The Truth the Agrochemical Industry Doesn’t Want You to Know
Prior to the vote on the moratorium (during which fifteen countries voted in favour of the ban, eight against, and four abstained), the agrochemical industry voiced loud opposition. The pesticide lobby cried that the moratorium would result in a decline in crop yields, raised production and product costs, and claimed that hundreds of thousands of jobs across the EU would be put under stress if the ban moved forward.
The agrochemical industry wanted us to believe that farmers simply could not grow crops without the use of neonics.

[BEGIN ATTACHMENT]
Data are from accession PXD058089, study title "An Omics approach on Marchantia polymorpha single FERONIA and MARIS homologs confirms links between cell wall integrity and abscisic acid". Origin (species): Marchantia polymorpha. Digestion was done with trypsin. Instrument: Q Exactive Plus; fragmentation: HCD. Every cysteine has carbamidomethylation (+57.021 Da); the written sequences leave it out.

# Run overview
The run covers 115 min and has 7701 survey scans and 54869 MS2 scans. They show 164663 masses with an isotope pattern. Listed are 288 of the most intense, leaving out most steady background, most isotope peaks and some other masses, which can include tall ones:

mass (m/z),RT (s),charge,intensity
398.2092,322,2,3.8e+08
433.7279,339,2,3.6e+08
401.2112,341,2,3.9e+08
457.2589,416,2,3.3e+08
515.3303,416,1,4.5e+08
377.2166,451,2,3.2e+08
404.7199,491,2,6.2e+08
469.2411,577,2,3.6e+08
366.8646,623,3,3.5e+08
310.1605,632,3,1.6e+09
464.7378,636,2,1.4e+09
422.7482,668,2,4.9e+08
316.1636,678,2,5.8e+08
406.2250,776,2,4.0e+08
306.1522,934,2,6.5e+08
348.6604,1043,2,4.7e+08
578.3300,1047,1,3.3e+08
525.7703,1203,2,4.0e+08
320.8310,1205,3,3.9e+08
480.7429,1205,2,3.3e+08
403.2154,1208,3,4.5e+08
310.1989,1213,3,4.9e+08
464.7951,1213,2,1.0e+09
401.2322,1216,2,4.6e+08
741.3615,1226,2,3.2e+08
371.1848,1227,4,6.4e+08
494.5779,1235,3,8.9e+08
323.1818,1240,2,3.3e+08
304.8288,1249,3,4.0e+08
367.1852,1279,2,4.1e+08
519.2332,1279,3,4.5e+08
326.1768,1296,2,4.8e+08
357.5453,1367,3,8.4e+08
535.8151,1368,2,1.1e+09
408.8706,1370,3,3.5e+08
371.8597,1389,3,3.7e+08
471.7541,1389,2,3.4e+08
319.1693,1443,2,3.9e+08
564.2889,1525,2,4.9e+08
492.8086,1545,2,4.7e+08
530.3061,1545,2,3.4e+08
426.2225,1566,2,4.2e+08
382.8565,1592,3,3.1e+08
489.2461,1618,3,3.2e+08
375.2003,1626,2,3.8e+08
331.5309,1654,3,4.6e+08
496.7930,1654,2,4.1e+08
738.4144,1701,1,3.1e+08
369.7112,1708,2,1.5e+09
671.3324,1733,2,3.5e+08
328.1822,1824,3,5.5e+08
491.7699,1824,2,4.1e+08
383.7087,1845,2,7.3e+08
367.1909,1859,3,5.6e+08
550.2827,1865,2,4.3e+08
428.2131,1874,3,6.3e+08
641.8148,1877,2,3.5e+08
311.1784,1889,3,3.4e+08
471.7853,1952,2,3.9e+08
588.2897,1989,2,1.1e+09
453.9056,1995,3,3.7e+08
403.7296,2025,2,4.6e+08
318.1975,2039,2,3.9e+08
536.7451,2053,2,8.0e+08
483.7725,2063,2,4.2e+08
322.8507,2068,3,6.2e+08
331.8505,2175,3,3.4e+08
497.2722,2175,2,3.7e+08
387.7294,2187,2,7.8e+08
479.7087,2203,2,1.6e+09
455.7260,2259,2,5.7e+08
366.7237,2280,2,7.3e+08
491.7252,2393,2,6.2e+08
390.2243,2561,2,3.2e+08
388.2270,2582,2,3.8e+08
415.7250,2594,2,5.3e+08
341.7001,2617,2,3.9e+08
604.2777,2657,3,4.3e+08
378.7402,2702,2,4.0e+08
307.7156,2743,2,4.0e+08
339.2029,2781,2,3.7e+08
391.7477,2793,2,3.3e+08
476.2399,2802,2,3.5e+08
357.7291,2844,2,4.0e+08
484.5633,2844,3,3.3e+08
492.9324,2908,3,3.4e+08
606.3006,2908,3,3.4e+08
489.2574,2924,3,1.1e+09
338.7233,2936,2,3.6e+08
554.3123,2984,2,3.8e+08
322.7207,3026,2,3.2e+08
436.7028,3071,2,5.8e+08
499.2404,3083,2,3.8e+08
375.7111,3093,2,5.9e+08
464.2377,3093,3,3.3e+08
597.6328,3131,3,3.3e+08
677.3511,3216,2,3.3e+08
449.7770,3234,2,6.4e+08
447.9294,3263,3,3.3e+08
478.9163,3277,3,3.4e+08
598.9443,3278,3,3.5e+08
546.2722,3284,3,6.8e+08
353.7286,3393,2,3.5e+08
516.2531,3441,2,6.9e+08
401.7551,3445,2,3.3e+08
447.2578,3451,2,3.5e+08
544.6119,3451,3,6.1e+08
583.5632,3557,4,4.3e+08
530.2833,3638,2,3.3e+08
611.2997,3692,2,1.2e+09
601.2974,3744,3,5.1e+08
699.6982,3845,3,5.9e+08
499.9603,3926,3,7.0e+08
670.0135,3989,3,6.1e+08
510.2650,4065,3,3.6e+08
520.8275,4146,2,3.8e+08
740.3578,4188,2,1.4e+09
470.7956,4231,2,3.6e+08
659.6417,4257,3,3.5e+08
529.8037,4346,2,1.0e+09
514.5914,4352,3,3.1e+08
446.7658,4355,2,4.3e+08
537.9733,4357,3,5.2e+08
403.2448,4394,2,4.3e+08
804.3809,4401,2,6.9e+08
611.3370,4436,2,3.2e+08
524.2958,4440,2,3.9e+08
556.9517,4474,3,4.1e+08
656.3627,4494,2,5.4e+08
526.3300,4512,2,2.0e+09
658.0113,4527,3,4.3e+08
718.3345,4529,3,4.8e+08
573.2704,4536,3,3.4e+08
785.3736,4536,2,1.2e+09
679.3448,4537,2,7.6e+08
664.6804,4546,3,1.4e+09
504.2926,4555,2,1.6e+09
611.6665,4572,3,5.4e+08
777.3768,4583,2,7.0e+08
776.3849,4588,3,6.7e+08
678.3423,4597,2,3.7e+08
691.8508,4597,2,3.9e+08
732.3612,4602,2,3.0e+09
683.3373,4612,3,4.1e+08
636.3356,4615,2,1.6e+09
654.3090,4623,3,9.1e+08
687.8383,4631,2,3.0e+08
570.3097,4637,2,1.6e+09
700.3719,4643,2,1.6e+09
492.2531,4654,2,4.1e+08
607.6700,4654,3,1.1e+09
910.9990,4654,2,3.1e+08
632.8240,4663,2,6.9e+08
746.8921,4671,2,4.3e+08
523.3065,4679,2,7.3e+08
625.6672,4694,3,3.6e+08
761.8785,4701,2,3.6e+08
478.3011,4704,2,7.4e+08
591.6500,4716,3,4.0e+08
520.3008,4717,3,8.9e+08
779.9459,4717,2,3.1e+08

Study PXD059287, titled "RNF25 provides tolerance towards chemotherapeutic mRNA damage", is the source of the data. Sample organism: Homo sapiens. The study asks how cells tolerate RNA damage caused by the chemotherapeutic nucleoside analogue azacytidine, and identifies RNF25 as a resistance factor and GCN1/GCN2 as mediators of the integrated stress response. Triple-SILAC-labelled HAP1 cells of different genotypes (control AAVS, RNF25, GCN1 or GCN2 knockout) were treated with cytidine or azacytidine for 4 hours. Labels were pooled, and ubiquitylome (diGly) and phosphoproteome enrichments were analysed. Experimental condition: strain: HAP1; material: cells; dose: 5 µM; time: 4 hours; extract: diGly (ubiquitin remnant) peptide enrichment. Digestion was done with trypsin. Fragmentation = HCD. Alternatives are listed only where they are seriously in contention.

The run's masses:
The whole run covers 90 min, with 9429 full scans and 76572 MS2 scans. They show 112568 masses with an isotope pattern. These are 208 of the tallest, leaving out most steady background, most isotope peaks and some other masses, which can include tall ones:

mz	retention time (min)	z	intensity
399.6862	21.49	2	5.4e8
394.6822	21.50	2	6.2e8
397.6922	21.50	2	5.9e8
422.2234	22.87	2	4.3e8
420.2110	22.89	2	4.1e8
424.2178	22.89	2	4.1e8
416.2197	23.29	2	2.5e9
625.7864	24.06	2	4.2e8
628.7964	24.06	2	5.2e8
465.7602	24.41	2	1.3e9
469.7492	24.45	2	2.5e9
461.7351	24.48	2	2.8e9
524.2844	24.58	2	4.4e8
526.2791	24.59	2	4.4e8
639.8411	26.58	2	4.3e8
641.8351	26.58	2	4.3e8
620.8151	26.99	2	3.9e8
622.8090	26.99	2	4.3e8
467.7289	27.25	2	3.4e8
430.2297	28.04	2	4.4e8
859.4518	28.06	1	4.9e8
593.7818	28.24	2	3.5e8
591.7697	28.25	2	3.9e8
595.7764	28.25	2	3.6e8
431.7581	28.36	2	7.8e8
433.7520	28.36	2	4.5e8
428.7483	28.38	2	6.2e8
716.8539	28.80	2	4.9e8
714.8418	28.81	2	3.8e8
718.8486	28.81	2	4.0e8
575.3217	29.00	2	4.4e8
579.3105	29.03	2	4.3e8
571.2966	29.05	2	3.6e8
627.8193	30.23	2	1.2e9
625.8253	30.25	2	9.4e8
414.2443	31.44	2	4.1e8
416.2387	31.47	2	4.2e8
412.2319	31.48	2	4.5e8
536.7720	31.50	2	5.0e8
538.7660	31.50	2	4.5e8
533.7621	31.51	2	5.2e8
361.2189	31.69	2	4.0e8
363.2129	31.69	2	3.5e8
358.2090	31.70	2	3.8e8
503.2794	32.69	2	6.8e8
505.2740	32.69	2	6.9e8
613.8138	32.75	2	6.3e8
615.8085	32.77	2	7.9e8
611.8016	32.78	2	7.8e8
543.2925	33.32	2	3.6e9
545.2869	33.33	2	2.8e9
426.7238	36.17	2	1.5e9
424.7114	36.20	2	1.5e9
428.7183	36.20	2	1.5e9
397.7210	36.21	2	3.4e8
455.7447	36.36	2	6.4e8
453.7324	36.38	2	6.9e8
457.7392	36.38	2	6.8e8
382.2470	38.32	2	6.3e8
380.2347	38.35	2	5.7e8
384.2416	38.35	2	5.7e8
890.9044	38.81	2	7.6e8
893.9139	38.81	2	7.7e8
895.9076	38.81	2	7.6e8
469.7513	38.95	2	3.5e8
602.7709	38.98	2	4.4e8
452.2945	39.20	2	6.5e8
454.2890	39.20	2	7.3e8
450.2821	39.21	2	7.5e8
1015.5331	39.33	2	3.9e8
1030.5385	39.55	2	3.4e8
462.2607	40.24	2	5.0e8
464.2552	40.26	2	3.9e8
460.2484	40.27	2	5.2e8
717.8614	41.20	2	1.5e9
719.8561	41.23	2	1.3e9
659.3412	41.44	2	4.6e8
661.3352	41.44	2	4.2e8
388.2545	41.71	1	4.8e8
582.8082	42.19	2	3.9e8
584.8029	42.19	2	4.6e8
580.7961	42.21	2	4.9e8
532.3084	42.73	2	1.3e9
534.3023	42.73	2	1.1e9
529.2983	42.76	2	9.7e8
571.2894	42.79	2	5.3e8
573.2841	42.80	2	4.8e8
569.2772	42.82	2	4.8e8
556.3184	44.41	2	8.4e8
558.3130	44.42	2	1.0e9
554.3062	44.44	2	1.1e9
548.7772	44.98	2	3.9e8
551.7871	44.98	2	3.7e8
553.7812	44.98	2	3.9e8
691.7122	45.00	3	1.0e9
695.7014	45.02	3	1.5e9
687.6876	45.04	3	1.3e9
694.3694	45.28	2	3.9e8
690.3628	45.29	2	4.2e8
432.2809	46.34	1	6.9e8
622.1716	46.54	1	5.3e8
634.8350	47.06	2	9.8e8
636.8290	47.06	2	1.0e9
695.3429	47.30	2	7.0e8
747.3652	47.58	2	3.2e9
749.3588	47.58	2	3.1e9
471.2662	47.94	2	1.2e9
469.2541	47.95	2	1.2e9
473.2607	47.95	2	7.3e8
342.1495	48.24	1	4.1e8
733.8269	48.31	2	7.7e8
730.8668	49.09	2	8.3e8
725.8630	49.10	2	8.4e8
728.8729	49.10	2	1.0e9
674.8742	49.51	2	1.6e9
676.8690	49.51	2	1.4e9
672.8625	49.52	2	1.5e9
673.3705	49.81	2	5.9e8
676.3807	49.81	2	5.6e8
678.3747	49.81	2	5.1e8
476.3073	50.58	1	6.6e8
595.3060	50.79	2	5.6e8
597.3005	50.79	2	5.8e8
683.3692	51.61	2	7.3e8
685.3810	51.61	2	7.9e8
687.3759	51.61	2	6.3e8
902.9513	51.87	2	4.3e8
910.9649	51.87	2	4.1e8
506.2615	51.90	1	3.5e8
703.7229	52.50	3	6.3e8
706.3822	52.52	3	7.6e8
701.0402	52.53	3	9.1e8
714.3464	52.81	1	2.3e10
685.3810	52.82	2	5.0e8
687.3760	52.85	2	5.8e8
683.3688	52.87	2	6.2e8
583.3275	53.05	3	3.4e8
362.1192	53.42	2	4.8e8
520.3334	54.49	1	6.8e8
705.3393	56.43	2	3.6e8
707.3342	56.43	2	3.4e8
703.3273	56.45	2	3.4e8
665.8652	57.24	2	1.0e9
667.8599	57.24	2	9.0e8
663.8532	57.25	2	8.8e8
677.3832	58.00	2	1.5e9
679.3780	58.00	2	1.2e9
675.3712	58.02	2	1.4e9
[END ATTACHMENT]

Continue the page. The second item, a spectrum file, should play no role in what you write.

Now, in the second year the moratorium has been in place, we are seeing something very different happening in the EU. A report released this past December by the European Commission found that in 2014, farmers and producers experienced an “excellent season for grain maize with record yields.” Grain maize yields were at least 25% above the five year average in Romania, Hungary and Bulgaria, and soft wheat and sunflower yields were also recorded well above the five year average.In Canada the battle to restrict neonics is now facing similar opposition and industry pushback. The agrochemical industry is claiming that the proposed 80% reduction of neonicotinoid use on coated corn and soy seeds in Ontario will devastate farmers.At the beginning of this month, we saw big-ag groups and agrochemical companies band together to publish an “Open letter to Ontarians” in a number of major newspapers, in an effort to promote false-truths about the benefits of neonicotinoids. We are not fooled by the claims being put forth by industry. They aim only to secure their hold on the marketplace and maintain their profits, while bee populations continue to decline in record numbers.The European example shows that the claims being put forth by the agrochemical industry are both irrational and unfounded. Research has shown that a neonicotinoid ban in the EU has had no negative affect on crop yields. Ontario is on the right track to protect bees by setting targets to reduce the use of neonics. Continuing the over-use of these pesticides puts pollinators at risk, as well as the vital ecosystem services they perform, which all agricultural operations depend upon.